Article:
Censorship on College Campuses

Written by Adam Xie

There are going to be people who will use this freedom to preach hate, or to present ideas we may find repulsive. But let’s not silence them; let’s instead listen to them, and in doing so debate their beliefs with our own, creating in turn a more unified and thoughtful college environment. The conversation should not end with just safe spaces and trigger warnings.

College—the Republican bread-and-butter for demonstrating how sensitive our generation has become to criticism of all sorts. Plenty of ‘right-wing’ journalists have been quick to bash concepts such as safe zones and trigger warnings, calling students “snowflakes” who are too fragile to handle the harsh truths of reality. Though this is obviously partisan exaggeration, we as college students do pride ourselves on our efforts to uplift and advocate on behalf of underrepresented groups within our student bodies. However, the further we strive to protect marginalized groups from hate and discrimination, the more one very fragile concept central to American identity suffers: free speech.

The ability to express one’s ideas without fear of judgement or persecution has always been a cornerstone of American ideology. Despite partisan history, there has always been a general agreement that although we may not agree with each other’s ideas, we maintain the rights to express these ideas freely. Our generation, however, has witnessed a significant shift away from this ideology, as we now value the protections of the individual over free expression. A close friend of mine once told me she was afraid to tell other students about her conservative values, out of fear of not only social judgement but also different treatment from her professors. This problem extends beyond just fellow students, as plenty of speakers at universities across the nation have found themselves heavily criticized, interrupted, and protested because of their political beliefs. Comedians who regularly performed on college campuses are now avoiding them, afraid of the potential backlash from even one off-color joke.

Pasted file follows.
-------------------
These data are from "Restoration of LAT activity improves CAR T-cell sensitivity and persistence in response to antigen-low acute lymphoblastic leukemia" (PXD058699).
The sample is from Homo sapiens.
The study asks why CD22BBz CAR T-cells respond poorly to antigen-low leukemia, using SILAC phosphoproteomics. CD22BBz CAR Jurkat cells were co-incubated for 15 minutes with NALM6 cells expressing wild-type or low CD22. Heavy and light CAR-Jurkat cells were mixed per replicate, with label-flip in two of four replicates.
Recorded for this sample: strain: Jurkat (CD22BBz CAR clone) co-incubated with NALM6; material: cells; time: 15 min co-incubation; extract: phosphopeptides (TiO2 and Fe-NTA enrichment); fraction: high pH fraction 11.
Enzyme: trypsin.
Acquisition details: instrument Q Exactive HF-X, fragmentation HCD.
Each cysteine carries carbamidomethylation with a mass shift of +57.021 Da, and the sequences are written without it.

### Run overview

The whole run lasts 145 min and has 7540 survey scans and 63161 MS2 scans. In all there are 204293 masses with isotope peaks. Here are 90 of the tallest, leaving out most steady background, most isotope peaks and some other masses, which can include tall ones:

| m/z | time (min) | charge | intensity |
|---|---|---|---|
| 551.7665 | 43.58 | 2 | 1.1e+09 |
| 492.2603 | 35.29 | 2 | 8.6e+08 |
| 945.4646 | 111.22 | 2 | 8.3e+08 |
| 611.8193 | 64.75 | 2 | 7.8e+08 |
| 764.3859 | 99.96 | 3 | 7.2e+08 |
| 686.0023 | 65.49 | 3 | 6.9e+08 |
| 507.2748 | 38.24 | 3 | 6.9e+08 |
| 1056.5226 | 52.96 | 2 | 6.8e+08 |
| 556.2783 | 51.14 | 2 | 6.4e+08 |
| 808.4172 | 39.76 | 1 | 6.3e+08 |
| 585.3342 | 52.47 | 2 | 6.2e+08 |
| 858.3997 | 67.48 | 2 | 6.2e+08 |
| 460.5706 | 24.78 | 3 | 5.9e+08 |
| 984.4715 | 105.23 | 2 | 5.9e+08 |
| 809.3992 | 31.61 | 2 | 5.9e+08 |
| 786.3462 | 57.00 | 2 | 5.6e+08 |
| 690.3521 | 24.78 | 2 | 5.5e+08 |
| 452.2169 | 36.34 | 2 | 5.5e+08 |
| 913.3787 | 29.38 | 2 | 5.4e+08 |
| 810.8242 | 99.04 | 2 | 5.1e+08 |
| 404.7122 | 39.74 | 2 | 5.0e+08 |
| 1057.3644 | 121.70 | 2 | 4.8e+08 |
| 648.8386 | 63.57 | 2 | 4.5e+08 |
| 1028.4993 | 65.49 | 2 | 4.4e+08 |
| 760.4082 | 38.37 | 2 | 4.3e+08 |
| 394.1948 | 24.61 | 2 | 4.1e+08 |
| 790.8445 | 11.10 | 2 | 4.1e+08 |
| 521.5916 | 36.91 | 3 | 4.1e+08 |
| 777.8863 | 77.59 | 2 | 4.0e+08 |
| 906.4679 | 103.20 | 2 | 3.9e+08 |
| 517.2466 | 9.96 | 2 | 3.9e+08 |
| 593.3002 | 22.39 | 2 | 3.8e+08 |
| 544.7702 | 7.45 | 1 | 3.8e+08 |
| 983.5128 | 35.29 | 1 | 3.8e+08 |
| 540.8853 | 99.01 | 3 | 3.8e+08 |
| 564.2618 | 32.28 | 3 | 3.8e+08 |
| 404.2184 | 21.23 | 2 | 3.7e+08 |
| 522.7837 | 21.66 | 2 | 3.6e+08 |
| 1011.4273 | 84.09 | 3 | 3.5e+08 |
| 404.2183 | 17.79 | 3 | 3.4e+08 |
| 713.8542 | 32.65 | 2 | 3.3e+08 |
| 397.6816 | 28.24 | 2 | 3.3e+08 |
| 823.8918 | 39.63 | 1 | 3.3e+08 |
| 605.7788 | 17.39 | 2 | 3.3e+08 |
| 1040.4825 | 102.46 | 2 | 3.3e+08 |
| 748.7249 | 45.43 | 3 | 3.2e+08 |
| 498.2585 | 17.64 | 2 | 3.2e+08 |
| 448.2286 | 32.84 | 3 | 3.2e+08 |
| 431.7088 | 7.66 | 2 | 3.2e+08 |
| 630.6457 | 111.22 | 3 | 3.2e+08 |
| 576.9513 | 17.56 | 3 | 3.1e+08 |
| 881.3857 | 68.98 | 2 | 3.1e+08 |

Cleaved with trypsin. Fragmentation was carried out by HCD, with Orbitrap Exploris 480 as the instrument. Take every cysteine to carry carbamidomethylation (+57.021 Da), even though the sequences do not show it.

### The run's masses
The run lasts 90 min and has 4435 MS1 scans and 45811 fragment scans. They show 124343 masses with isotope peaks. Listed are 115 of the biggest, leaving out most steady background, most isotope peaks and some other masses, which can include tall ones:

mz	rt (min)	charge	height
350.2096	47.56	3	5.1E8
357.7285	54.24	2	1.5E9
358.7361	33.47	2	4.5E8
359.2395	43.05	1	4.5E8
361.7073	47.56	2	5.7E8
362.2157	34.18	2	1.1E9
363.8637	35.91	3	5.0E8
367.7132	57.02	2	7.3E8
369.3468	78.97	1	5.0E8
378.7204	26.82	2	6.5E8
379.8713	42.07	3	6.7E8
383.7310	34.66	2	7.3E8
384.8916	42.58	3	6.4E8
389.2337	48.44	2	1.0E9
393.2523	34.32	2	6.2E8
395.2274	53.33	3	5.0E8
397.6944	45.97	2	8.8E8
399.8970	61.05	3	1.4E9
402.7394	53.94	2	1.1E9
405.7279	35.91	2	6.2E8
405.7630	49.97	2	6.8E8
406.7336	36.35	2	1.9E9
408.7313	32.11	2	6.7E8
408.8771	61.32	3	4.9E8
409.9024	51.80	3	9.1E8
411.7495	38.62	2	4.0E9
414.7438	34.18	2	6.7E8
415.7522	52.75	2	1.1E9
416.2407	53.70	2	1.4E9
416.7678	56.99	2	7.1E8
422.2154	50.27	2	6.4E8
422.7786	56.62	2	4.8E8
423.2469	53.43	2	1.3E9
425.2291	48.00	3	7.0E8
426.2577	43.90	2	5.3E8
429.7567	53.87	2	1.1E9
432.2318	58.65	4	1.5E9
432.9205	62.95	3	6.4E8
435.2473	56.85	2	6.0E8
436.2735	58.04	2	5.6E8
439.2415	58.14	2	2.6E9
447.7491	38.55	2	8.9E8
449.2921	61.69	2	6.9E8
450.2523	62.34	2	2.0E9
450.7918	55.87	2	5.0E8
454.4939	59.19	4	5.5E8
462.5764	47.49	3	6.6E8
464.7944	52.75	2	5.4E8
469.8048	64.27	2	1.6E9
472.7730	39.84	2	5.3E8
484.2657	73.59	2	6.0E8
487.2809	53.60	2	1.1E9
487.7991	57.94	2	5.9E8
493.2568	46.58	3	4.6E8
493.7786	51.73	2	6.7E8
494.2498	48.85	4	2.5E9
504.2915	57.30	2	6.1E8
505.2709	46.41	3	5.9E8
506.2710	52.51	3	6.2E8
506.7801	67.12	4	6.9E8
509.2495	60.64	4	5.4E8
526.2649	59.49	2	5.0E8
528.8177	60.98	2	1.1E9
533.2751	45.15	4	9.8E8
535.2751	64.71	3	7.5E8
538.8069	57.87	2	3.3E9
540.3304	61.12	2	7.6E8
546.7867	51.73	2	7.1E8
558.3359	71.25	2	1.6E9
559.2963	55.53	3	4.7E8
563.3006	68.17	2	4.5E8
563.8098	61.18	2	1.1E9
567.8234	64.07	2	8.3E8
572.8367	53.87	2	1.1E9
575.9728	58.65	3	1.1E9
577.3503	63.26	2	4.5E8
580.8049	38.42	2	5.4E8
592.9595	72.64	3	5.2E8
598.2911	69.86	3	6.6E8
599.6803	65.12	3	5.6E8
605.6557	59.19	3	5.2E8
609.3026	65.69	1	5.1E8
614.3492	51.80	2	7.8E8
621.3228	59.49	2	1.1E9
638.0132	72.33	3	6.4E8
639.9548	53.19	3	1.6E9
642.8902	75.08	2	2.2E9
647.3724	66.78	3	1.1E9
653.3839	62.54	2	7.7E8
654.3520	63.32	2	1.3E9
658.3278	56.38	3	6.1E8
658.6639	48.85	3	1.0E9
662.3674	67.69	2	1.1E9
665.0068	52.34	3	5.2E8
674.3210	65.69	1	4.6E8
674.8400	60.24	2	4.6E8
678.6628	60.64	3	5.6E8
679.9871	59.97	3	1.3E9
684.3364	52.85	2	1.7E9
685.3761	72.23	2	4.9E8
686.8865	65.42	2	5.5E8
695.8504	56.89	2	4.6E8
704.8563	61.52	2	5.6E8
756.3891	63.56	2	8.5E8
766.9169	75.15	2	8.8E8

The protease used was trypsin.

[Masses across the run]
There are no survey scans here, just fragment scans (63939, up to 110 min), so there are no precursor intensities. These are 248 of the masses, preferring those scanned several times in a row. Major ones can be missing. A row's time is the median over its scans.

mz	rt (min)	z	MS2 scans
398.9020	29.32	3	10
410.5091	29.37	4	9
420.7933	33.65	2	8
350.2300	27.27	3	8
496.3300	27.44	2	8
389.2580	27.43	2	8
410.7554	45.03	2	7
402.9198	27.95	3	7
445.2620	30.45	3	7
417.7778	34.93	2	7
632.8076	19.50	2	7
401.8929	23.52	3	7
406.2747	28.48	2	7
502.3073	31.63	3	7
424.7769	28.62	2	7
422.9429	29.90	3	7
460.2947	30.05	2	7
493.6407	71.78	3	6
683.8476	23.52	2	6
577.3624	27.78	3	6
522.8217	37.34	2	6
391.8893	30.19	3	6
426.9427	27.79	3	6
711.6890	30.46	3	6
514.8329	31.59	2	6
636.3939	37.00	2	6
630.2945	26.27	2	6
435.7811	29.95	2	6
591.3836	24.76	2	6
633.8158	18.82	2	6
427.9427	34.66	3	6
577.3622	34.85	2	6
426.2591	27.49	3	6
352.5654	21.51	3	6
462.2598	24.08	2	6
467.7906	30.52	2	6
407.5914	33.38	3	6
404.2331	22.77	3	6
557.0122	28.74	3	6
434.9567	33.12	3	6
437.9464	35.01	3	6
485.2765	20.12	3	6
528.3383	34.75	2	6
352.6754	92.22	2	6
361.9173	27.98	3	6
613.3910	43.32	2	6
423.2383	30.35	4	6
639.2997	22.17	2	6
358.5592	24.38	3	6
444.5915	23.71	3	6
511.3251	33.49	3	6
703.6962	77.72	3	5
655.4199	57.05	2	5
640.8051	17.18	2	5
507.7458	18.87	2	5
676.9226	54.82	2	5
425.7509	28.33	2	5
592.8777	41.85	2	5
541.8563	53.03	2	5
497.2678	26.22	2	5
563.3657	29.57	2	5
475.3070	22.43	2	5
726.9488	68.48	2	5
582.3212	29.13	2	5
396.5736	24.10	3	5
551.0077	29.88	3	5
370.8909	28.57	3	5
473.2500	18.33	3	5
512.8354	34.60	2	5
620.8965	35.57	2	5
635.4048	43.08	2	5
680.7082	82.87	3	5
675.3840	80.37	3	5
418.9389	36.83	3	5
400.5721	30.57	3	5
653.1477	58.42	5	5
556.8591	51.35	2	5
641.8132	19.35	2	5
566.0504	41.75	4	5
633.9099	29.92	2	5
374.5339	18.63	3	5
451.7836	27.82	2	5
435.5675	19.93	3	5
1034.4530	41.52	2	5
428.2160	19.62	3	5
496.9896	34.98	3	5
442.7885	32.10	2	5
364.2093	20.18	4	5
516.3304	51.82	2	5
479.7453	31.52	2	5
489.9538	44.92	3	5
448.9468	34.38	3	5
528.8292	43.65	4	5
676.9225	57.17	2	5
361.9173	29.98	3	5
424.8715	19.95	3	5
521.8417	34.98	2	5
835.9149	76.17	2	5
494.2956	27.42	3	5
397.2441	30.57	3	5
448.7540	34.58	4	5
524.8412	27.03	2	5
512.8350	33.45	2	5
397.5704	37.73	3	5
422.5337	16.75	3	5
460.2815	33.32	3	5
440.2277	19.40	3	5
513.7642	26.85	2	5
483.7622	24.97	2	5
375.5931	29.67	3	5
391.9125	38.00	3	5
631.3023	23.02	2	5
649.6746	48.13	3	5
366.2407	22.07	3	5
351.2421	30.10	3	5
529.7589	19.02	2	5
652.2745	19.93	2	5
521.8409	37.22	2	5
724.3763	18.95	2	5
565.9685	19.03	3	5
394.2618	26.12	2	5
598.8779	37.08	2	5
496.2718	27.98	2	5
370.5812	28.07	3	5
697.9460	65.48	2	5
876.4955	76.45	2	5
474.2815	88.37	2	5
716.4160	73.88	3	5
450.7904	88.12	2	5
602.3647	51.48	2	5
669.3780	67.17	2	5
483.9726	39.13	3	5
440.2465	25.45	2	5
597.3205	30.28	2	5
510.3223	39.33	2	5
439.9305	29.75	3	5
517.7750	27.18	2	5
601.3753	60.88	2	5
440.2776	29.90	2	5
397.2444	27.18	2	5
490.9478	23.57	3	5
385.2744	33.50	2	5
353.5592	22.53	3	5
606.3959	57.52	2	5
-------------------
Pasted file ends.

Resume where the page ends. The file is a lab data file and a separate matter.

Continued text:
Now I’m not saying that we should stop protecting marginalized groups, as many of the actions universities have taken have been in the right direction. However, I do believe that we can uplift such groups while still protecting the opinions of others. College is a place for us to see new perspectives and question our own views of the world. There is a fundamental understanding that having thoughtful conversation about our ideas can often help us refine them, and perhaps ultimately propose better solutions or beliefs than those we had before. Science seems to suggests this as well, with a 2008 study in published in the International Review of Economics Education showing that students who receive pluralist—or diversified—Economics educations have better critical thinking, moral reasoning, and communication skills. Other studies, conversely, have shown that continuous exposure to biased sources and news can foster intolerance, antagonism, and ideological segregation. There is substantial evidence, thus, to support a case that exposure to a multitude of opinions increases overall societal awareness and discussion. It is impossible to have debate when one side of an argument—even for issues for which we believe to have a clear answer—is almost entirely silenced.

There are going to be people who will use this freedom to preach hate, or to present ideas we may find repulsive. But let’s not silence them; let’s instead listen to them, and in doing so debate their beliefs with our own, creating in turn a more unified and thoughtful college environment. The conversation should not end with just safe spaces and trigger warnings. We must continue to evaluate new perspectives and ideas in order to further societal progress as a whole. Silencing groups that may have hateful beliefs will do little to change their ideas and may actually have quite the opposite effect. It may lead them to believe that they are rejected by society, potentially isolating them from the social environments that are characteristic of colleges and preventing the interchange of ideas. This could ultimately contribute to the partisanship and divisiveness that now characterizes our country.

The partisanship that we see not just within the United States but across the world is unprecedented. Though it may sometimes appear easy—particularly in an area like New York City—to close ourselves off from those with different political views, we must incorporate them into our discussions if we want to build a truly inclusive and thoughtful community of fellow students.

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